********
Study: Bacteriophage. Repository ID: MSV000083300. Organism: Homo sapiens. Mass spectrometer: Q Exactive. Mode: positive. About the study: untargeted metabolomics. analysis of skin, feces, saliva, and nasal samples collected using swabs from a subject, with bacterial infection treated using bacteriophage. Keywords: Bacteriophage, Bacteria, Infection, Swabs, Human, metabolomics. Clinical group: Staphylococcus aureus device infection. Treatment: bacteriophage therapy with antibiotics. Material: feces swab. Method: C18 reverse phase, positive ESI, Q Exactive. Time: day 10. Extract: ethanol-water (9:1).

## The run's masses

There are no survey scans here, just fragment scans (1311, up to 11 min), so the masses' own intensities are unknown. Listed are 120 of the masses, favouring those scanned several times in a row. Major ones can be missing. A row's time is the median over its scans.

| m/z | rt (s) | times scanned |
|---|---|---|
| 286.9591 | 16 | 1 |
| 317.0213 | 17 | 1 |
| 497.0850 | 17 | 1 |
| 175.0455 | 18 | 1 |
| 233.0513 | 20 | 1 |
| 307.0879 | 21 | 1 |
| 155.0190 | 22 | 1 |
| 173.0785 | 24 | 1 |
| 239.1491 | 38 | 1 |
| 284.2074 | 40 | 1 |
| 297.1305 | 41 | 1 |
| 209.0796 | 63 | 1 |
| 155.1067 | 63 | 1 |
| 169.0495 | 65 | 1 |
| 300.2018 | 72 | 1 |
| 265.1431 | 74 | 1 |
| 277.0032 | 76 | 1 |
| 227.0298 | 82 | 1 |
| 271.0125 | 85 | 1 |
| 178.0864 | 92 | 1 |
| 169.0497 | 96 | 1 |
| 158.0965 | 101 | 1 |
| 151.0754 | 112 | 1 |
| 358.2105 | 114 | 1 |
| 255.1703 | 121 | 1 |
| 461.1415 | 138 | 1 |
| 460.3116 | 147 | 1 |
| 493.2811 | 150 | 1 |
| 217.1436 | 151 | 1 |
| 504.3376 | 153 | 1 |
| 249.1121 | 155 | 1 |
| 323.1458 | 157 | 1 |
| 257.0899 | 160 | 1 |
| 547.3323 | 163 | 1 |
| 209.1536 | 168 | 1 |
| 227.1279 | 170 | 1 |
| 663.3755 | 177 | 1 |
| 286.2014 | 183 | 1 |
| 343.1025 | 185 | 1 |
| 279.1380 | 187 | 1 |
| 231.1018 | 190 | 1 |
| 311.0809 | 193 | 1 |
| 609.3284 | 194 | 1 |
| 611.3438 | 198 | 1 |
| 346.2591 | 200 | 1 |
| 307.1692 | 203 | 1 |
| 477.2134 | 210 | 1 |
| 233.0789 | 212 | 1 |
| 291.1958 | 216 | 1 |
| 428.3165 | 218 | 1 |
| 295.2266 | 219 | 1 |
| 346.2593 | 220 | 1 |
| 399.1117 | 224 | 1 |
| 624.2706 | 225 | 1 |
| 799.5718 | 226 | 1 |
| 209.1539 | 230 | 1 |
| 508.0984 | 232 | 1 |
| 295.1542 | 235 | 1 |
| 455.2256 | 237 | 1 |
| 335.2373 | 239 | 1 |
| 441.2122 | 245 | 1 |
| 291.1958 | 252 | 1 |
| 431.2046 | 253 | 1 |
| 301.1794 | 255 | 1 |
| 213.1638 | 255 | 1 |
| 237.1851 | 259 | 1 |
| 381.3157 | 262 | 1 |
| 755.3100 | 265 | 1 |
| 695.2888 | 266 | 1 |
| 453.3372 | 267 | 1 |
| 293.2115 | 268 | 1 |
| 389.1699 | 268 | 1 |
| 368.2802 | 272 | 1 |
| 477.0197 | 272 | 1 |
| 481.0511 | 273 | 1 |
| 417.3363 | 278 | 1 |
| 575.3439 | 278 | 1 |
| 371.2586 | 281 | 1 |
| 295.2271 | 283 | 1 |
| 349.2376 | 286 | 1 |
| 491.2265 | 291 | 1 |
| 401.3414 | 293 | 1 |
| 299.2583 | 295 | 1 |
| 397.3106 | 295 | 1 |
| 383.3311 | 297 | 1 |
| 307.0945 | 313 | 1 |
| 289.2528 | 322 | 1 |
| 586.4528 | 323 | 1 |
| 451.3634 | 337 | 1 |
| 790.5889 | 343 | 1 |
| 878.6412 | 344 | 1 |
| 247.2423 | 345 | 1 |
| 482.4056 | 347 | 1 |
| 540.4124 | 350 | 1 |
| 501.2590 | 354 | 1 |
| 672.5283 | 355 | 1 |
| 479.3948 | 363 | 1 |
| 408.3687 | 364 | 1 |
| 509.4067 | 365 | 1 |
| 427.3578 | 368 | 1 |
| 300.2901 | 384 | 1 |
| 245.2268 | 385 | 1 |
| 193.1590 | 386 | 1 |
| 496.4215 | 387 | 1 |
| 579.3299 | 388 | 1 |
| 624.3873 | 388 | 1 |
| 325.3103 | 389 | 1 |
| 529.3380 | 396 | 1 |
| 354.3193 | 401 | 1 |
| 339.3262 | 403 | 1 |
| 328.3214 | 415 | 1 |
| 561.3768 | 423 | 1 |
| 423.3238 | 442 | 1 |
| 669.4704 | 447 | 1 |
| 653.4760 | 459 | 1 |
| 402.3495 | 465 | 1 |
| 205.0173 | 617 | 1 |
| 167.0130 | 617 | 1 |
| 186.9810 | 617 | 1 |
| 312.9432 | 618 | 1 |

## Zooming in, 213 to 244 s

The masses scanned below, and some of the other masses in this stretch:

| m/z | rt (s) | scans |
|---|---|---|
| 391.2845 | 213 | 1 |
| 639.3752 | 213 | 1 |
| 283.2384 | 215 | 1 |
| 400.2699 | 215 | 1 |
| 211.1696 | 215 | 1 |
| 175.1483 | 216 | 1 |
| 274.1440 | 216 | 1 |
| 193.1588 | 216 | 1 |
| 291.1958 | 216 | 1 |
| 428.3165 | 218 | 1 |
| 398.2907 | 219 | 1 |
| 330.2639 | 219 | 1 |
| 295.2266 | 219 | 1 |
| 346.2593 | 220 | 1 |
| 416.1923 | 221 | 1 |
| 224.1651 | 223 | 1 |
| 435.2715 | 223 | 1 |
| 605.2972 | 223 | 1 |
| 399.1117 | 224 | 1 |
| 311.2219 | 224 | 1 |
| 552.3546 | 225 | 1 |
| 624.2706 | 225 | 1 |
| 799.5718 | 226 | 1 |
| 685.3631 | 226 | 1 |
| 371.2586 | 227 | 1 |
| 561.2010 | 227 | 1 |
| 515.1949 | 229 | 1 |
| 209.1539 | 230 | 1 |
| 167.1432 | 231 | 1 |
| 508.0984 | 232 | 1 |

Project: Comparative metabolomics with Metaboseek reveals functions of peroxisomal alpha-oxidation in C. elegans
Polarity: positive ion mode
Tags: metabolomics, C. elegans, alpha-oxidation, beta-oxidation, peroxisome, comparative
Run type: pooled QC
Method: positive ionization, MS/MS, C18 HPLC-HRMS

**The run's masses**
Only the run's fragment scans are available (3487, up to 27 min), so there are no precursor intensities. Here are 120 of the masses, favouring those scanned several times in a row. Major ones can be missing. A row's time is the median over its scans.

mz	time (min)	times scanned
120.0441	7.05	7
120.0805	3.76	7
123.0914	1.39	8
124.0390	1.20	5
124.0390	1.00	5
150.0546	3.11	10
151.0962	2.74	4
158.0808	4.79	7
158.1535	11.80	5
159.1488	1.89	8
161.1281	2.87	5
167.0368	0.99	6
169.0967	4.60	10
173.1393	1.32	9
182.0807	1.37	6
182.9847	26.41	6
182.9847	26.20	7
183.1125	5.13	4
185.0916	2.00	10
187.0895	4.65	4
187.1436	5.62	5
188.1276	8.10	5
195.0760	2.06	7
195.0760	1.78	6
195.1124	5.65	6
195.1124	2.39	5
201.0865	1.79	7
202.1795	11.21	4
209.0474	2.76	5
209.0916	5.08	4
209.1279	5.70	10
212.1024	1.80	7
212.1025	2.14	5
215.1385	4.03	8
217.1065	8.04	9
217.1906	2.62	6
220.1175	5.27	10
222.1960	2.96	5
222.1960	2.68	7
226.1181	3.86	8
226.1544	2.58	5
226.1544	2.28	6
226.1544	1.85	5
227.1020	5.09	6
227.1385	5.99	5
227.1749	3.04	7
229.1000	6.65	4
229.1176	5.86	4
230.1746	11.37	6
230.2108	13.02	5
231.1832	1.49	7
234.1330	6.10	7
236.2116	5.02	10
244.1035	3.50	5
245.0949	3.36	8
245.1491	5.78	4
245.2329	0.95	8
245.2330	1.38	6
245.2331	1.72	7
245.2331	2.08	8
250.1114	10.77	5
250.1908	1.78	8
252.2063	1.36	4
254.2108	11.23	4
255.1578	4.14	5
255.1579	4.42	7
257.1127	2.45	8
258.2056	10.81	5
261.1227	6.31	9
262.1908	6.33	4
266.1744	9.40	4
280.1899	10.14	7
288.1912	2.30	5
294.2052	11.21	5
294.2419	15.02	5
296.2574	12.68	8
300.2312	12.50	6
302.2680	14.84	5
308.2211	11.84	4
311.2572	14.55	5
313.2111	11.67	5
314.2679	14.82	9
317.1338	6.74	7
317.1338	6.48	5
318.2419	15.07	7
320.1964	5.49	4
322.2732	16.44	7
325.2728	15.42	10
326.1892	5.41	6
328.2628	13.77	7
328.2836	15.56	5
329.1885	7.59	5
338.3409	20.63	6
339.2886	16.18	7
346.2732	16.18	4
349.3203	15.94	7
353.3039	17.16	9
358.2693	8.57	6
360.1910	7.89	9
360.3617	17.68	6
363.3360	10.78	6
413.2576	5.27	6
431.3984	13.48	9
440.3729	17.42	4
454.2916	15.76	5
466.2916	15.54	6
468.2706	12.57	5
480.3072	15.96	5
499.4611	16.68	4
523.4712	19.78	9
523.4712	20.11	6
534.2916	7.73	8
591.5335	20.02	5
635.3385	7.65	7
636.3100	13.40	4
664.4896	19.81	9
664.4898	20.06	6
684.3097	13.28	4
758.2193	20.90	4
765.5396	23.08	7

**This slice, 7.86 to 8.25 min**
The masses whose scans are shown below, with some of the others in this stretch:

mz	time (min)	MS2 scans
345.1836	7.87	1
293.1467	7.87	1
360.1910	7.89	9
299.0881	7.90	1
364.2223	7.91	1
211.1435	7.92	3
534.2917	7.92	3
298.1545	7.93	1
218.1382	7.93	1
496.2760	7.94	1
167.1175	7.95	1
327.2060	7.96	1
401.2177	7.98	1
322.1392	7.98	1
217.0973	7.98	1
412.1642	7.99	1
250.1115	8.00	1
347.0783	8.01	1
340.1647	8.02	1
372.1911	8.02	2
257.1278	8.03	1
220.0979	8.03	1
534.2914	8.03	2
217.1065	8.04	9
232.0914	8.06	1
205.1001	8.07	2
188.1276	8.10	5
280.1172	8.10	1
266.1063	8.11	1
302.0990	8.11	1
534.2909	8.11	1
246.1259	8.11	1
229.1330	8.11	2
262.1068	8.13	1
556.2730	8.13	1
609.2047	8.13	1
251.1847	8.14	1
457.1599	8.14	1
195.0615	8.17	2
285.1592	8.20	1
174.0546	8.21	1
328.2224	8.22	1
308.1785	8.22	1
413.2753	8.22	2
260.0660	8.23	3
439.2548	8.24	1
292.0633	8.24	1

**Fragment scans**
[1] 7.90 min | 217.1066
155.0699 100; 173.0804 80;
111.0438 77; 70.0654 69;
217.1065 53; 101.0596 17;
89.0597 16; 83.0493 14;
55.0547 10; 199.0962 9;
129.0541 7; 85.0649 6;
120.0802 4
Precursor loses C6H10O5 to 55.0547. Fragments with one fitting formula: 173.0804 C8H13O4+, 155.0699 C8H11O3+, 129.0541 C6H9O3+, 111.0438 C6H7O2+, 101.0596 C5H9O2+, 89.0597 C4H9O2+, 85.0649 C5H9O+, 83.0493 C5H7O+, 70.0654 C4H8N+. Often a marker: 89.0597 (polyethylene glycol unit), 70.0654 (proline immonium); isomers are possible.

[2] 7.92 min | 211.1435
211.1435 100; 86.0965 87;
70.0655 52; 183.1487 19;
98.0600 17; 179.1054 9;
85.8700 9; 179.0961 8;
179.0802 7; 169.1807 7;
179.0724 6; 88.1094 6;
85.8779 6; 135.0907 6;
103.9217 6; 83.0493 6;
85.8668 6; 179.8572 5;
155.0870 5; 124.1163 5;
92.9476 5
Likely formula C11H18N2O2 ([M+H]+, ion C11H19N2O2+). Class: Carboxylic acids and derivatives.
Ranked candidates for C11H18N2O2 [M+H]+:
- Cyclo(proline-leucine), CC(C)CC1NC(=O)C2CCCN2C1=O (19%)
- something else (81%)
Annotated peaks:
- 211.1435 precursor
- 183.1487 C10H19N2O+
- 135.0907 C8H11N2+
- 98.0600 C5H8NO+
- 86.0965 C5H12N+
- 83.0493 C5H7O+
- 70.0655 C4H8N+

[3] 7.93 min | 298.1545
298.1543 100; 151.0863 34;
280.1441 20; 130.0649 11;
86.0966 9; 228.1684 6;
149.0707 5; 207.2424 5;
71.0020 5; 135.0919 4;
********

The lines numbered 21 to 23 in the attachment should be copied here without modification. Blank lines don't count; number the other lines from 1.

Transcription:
| 265.1431 | 74 | 1 |
| 277.0032 | 76 | 1 |
| 227.0298 | 82 | 1 |